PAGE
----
A judge in the US state of Georgia has released parts of a grand jury report on former president Donald Trump's attempts to overturn his 2020 election defeat in the state, though the specific recommendations on criminal charges remain sealed.

On Monday, Fulton County Superior Court Judge Robert McBurney had said that he would permit three portions of the special grand jury's report to be released: the introduction, the conclusion and a section laying out concerns that some witnesses may have lied under oath.

Judge McBurney said the report, parts of which were released online by Fulton County today, includes "a roster of who should (or should not) be indicted".

But the judge ruled those details would stay secret for now out of concern that people named have not had an adequate opportunity to defend themselves.

Fulton County District Attorney Fani Willis opened an investigation shortly after Mr Trump - in January 2021 - called a Georgia state official asking him to "find" just enough votes to declare the Republican incumbent the winner in the state rather than Democrat Joe Biden.

Mr Trump, who has launched another run for the White House in 2024, has made false claims that the 2020 election was stolen from him through widespread voting fraud. He has denied wrongdoing and accused Ms Willis of targeting him for political reasons.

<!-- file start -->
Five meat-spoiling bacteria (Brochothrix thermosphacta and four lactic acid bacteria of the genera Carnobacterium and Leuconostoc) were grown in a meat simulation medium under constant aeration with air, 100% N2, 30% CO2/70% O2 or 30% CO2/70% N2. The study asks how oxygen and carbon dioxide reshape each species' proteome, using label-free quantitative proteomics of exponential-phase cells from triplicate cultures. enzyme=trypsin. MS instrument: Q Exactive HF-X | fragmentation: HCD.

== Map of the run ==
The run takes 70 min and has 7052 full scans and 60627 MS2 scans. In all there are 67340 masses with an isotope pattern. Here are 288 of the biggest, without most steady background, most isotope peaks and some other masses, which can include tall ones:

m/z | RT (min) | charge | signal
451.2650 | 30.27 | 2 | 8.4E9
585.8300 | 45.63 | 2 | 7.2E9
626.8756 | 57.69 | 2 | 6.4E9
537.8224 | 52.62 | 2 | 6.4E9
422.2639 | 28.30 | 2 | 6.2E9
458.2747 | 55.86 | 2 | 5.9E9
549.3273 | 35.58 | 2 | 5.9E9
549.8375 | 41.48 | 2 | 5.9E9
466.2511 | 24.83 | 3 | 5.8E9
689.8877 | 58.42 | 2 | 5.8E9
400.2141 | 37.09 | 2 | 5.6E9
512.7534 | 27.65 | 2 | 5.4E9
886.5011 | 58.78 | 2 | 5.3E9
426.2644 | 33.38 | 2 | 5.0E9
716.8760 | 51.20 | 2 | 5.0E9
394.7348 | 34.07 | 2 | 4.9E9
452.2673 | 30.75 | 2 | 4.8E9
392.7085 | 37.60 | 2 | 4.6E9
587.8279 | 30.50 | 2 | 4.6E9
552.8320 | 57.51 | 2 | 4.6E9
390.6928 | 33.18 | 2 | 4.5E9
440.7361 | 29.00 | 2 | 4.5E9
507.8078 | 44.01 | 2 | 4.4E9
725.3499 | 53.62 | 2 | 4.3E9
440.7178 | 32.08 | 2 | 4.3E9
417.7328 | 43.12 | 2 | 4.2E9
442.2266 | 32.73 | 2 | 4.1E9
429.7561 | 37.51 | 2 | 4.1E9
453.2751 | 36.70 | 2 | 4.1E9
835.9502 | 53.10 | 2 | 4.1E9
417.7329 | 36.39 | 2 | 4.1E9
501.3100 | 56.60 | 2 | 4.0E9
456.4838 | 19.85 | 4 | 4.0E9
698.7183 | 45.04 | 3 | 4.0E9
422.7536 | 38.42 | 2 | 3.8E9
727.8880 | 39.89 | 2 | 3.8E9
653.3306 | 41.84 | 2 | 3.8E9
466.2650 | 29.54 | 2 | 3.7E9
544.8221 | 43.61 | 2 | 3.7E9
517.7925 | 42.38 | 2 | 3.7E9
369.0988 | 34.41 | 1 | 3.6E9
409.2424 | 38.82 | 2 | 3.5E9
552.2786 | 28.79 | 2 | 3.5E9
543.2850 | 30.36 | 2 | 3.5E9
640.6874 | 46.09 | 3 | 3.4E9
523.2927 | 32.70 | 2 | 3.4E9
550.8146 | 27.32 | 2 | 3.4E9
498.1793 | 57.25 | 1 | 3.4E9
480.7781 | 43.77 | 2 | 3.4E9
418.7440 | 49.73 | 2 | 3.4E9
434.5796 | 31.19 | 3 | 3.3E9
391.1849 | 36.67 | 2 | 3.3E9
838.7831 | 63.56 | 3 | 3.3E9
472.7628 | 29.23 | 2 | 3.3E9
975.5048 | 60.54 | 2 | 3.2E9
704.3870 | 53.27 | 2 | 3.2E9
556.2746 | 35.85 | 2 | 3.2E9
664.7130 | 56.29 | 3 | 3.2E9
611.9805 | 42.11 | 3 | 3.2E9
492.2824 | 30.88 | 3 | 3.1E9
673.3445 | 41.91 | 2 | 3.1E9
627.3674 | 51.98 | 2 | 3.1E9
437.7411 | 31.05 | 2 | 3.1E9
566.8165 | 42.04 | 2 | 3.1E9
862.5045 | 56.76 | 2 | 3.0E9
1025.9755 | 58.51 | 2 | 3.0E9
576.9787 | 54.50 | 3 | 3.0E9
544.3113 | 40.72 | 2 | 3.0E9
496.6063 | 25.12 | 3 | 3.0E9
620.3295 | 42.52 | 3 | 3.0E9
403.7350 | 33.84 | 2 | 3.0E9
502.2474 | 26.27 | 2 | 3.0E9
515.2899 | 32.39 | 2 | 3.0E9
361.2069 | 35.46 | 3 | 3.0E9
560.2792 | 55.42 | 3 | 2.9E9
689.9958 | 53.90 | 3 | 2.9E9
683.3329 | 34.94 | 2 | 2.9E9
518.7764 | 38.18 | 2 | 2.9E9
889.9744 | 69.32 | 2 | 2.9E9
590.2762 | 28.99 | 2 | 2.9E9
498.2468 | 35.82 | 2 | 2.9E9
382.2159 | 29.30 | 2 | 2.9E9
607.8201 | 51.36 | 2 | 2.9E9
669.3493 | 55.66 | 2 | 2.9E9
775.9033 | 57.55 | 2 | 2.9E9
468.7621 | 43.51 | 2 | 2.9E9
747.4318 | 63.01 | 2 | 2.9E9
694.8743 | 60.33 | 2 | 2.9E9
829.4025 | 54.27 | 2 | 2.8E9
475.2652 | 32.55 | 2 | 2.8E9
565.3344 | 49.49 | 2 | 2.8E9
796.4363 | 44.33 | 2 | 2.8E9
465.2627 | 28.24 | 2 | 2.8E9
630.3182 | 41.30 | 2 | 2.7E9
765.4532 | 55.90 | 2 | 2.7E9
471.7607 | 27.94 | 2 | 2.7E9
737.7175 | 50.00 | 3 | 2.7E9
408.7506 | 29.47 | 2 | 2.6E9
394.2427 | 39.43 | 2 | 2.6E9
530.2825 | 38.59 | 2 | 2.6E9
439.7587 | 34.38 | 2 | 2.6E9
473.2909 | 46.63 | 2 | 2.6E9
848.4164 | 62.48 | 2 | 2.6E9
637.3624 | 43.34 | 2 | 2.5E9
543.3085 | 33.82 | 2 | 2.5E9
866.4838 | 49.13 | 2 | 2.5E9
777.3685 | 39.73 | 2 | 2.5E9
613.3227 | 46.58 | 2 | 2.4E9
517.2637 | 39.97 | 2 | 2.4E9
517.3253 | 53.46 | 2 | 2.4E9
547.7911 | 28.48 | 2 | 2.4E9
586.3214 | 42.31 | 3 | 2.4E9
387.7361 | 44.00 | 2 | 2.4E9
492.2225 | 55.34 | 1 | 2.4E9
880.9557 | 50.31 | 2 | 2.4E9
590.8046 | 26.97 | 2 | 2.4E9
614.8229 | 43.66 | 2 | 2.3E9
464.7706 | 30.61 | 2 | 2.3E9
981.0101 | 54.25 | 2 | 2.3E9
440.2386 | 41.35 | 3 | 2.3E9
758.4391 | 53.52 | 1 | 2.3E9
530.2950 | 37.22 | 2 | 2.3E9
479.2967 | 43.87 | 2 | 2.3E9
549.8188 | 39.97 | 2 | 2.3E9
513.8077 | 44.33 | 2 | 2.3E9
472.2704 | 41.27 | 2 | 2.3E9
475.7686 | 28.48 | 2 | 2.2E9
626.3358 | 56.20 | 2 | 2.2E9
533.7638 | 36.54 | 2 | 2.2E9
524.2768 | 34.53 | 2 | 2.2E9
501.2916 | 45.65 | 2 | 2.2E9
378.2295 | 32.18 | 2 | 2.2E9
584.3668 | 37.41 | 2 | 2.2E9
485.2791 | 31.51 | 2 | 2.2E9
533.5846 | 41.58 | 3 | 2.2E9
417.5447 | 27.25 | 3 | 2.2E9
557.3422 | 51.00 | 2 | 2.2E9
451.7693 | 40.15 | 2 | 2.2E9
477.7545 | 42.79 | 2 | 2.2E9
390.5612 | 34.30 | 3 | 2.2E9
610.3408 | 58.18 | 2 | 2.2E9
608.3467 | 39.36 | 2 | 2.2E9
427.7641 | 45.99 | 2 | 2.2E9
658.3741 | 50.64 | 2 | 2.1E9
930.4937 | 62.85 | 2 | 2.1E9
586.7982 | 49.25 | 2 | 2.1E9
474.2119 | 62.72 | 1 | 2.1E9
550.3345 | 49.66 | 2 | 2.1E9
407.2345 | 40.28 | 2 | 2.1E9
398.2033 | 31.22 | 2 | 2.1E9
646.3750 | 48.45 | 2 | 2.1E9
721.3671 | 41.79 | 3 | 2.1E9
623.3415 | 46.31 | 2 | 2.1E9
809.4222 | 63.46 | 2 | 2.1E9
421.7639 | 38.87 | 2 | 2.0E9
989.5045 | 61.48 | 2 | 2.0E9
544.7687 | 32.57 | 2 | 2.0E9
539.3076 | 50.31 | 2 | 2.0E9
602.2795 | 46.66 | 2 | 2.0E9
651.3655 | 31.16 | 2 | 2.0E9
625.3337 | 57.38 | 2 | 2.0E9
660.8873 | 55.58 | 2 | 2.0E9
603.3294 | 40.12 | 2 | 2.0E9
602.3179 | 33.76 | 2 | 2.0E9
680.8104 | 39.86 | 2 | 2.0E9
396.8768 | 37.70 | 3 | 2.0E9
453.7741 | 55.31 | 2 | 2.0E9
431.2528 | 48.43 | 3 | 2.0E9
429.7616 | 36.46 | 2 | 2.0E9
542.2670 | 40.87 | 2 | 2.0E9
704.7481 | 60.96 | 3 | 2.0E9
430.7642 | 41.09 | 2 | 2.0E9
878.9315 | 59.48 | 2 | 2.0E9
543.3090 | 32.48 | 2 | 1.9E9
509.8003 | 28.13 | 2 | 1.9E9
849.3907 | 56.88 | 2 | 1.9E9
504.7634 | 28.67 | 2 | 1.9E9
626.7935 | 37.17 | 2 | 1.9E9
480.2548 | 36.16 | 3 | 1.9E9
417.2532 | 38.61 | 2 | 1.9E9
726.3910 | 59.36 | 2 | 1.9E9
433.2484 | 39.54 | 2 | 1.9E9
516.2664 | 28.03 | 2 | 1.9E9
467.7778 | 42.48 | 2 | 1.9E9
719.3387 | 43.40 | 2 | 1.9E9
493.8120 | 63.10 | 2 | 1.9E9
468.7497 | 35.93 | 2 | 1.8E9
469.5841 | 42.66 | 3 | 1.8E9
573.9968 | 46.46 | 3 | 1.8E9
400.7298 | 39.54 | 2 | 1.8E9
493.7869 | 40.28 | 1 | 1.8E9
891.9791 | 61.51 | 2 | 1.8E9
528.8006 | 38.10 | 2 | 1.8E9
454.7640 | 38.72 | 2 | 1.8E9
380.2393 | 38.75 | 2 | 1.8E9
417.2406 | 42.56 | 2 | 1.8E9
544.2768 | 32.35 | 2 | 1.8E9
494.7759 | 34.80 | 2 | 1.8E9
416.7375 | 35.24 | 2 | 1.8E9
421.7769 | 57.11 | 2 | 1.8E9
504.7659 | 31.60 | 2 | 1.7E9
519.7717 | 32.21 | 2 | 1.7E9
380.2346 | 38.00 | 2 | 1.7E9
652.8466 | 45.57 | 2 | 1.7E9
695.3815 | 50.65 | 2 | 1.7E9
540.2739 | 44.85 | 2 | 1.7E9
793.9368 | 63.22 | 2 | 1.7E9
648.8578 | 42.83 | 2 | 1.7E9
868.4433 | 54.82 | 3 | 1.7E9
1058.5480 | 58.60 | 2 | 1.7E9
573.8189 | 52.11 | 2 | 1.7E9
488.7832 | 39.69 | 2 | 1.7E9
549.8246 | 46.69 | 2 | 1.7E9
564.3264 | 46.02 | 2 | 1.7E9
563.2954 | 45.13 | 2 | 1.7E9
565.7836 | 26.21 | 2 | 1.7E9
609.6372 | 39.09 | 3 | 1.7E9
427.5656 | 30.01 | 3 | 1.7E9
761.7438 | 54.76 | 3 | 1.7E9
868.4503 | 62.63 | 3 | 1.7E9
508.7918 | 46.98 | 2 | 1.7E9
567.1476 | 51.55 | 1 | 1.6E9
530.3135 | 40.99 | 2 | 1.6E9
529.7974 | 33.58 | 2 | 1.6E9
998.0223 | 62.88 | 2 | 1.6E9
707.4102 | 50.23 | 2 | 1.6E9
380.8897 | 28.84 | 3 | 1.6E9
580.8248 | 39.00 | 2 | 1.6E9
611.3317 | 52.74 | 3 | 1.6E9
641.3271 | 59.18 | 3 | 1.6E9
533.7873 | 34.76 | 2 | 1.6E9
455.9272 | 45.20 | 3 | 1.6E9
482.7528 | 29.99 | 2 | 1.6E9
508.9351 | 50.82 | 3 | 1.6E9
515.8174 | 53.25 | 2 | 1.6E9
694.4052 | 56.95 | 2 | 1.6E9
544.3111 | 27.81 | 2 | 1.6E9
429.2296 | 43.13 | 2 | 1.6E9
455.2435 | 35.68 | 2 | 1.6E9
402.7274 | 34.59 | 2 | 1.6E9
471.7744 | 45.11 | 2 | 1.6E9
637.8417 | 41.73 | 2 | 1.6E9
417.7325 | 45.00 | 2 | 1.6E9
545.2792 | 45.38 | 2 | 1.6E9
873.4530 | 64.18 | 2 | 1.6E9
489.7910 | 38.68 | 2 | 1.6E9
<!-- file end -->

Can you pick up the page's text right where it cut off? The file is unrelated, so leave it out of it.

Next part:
The Georgia investigation is one of several threatening Mr Trump, including separate US Justice Department inquiries into his retention of classified materials after leaving office as well as his efforts to invalidate the 2020 election results.

Fani Willis, Fulton County District Attorney, may decide to press charges against Donald Trump

The special grand jury had subpoena power, which it used to secure sworn testimony from his close allies such as lawyer Rudy Giuliani and Republican Senator Lindsey Graham as well as top Georgia officials including Republican Governor Brian Kemp.

It was not empowered to issue indictments, only recommendations, and the decision on whether to press charges ultimately rests with Ms Willis, the district attorney. If she decides prosecution is warranted, she would need to pursue indictments from a regular grand jury.

At a court hearing last month on whether to release the report, Ms Willis said charging decisions were "imminent".

Mr Trump called Georgia's top election official, Brad Raffensperger on 2 January 2021, and claimed falsely that the election results were fraudulent. A recording of the call was leaked.

"I just want to find 11,780 votes, which is one more than we have, because we won the state," said the former president, referring to the margin of 11,779 votes by which Mr Biden won.

Four days later, a group of Trump supporters stormed the US Capitol in a failed bid to stop Congress from certifying President Biden's victory.

Ms Willis has also examined a scheme in which a slate of alternate electors falsely asserted that Mr Trump had won Georgia in an unsuccessful effort to award the state's electoral votes to him rather than Mr Biden.